JOE Kiernan was born into a real-life Stephen King horror story in 1960.
Stolen from his unmarried mother at birth, "because that's what they did then," he was sent to the infamous St Joseph's orphanage at Neerkol, near Rockhampton - an institution so evil its grounds include a memorial to the abused children who died there.
A Gympie survivor of unimaginable abuse, Mr Kiernan was able to smile at times yesterday as he told of his feelings, now the prosecutions have begun and the truth has come out at a Royal Commission.
"Some former residents don't want the buildings destroyed, but it's owned by other people now and they have a right to do what they want," Mr Kiernan said yesterday.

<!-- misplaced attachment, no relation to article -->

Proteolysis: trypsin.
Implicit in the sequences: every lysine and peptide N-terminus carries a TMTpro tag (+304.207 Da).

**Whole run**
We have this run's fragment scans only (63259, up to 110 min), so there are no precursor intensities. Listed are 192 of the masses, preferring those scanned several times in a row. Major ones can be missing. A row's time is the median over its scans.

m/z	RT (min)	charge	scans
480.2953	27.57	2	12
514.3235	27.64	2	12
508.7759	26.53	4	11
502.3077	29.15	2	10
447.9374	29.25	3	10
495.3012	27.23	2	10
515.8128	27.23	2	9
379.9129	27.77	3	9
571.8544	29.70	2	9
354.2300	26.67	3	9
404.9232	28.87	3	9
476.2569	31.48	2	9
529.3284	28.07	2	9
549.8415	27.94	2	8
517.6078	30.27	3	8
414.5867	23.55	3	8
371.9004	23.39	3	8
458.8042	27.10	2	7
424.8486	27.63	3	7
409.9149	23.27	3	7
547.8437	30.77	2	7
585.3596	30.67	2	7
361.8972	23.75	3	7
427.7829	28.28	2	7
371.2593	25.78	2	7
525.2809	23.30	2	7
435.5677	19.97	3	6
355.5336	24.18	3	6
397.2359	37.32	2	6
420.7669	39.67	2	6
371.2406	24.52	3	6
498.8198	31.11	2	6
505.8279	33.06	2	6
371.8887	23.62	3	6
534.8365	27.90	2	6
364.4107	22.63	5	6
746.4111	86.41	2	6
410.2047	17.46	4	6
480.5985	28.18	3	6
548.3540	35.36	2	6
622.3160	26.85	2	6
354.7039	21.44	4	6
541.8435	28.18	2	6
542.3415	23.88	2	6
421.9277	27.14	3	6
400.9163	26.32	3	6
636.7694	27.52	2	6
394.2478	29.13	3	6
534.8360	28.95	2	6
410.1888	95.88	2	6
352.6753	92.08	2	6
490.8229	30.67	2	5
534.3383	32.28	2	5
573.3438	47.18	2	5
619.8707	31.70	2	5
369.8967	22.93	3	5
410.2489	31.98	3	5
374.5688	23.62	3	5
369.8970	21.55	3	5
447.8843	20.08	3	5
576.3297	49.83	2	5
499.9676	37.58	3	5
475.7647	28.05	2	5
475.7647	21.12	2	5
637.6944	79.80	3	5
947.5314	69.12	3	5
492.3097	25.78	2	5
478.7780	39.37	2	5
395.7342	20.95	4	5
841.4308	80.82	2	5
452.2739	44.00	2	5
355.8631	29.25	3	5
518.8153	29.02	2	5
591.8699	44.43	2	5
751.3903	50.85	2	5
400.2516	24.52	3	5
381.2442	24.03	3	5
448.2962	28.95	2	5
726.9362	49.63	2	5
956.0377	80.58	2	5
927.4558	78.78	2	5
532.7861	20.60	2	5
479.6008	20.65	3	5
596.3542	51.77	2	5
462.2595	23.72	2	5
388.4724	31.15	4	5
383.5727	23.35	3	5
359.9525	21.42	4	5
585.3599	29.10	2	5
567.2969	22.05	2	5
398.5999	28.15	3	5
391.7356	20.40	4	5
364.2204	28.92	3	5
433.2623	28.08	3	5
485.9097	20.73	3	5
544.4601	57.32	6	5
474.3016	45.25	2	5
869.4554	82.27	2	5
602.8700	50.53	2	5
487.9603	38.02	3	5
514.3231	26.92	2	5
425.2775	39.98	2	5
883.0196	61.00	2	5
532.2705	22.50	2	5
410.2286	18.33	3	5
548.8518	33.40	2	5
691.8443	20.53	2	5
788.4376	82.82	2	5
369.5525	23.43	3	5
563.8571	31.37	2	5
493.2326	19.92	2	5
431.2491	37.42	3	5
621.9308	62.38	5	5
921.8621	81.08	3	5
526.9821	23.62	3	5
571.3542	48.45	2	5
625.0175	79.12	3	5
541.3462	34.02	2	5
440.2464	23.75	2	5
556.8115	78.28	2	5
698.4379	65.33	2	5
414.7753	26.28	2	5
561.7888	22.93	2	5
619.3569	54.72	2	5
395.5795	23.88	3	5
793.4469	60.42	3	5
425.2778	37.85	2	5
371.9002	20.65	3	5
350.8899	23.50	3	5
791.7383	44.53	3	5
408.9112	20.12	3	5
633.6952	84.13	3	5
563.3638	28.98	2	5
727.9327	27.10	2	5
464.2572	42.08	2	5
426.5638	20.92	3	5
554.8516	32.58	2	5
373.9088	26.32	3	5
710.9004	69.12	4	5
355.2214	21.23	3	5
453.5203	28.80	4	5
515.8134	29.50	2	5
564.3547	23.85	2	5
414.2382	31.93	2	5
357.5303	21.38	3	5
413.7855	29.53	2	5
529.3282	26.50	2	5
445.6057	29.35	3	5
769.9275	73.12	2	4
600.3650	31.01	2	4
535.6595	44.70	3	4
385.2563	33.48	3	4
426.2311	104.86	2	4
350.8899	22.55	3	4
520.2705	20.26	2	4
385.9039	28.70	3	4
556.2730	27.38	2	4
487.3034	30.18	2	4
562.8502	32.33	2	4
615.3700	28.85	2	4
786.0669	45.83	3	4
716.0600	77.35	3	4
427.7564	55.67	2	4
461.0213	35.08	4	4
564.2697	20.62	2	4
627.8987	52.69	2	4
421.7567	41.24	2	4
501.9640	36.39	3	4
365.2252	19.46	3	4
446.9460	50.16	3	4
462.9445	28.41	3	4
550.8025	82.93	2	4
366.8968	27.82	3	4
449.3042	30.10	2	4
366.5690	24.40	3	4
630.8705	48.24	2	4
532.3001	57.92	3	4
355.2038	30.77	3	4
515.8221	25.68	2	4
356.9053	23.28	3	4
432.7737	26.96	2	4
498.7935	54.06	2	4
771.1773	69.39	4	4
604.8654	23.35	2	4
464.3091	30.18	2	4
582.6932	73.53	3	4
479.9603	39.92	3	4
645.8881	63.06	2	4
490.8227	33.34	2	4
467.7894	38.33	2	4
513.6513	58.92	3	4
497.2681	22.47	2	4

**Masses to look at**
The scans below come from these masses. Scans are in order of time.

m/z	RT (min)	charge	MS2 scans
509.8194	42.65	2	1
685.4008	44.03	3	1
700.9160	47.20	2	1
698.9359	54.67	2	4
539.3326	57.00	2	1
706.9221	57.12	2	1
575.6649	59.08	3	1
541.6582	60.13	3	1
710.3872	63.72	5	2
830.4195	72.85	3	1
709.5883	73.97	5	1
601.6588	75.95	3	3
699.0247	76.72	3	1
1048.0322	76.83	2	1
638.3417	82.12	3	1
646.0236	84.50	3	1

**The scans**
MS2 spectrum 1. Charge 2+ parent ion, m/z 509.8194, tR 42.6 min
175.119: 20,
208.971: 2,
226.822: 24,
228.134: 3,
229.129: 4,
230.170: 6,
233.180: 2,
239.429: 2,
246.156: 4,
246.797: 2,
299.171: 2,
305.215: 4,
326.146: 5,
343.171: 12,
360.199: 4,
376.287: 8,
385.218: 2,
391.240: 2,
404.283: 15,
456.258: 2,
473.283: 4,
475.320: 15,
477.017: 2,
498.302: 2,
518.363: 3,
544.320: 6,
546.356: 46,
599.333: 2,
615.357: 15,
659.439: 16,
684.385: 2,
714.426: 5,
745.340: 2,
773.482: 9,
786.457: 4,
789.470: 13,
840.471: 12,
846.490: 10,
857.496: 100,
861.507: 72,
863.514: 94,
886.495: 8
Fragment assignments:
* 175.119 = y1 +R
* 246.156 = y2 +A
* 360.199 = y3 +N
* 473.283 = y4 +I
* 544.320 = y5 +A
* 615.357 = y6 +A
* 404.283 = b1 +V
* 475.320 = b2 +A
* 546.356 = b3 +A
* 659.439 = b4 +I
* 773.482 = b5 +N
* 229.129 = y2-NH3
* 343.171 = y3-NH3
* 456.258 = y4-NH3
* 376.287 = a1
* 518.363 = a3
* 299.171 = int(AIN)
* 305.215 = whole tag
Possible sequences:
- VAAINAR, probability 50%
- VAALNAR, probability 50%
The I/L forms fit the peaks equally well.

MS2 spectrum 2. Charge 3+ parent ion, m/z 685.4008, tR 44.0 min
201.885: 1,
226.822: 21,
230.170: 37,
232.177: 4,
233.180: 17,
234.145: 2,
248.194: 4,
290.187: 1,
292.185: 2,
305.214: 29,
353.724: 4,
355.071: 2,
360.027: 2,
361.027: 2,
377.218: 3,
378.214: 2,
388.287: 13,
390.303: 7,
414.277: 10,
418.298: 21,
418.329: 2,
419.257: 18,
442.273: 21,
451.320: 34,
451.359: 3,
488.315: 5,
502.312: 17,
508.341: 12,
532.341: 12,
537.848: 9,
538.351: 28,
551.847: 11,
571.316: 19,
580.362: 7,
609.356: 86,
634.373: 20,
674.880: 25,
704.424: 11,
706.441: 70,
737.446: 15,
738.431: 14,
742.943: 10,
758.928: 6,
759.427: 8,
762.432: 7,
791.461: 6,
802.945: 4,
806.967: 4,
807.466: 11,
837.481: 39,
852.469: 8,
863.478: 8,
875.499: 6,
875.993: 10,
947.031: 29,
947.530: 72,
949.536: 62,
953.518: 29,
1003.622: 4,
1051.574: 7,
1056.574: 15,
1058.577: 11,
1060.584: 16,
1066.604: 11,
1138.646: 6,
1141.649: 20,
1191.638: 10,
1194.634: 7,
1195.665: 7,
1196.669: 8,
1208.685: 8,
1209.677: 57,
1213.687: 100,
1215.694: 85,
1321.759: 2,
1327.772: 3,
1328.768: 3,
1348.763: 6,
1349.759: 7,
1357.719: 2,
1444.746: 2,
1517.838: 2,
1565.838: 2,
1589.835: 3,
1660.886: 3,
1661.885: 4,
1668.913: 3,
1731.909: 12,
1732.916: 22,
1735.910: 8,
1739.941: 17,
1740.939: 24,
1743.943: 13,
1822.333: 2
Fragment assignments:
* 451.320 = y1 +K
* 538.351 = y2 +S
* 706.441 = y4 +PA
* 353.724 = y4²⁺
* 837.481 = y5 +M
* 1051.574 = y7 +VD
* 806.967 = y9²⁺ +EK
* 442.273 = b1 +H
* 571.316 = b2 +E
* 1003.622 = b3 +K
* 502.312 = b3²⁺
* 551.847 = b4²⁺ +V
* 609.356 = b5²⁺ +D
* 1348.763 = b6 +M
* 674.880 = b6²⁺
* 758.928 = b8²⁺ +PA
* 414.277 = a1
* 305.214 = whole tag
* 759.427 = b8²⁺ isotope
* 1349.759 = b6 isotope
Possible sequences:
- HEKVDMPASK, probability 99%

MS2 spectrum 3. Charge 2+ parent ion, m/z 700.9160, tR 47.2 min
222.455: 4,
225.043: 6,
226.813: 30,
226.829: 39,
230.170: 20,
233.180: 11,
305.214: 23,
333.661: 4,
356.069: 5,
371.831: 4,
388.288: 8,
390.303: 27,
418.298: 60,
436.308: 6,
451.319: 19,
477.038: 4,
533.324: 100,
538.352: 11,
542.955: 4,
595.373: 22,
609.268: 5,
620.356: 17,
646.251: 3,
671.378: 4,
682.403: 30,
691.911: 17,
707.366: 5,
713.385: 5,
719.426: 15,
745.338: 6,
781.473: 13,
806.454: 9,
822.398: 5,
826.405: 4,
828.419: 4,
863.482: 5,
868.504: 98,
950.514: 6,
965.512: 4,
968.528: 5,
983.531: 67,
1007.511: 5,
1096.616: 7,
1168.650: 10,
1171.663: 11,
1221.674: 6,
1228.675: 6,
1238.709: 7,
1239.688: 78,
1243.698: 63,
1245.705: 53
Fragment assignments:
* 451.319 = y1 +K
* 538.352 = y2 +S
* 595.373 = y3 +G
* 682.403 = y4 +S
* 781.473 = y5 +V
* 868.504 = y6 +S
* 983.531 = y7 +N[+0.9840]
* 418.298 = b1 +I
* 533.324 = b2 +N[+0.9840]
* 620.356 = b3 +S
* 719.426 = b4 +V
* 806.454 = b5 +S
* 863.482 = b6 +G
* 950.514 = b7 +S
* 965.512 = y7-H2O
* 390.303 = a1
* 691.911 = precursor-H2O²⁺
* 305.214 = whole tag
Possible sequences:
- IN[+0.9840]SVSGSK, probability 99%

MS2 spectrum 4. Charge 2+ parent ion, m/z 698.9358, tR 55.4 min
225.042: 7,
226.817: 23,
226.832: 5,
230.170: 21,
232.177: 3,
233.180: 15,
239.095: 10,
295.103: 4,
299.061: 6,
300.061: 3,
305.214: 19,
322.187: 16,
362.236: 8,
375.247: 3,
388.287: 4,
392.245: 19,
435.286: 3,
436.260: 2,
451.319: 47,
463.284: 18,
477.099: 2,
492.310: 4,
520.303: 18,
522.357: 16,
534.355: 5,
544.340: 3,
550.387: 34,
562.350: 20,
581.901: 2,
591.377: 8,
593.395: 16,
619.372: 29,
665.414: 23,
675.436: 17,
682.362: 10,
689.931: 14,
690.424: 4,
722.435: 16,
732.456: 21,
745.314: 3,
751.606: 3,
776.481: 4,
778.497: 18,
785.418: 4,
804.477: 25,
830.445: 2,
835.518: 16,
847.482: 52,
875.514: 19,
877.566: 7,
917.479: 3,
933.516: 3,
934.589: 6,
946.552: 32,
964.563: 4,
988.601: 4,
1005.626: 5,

And he said the demolition crews might just find some gruesome reminders of the Neerkol horror story.
"So be it," Mr Kiernan said yesterday.
"They might find some bodies or bones.
"If they do and there are some without death certificates, it's back in the hands of the police."
Mr Kiernan is one of thousands of people who survived the care of church and state and who have now given evidence to the Child Abuse Royal Commission.
The commission, now in its final stages after four years, will present its final report in five weeks.
It has investigated schools, churches, sports clubs and government organisations across Australia, including how they responded to "allegations and instances of child sexual abuse."
Its final report will make recommendations aiming "to support and inform Australian governments, institutions and the general public in preventing and responding to child sexual abuse in institutional contexts."
It will also document, for the public record, the experiences of people like Mr Kiernan, one of several witnesses who testified about their experiences at Neerkol.
The report will be made public after being submitted to Australian Governor-General Peter Cosgrove and to parliament.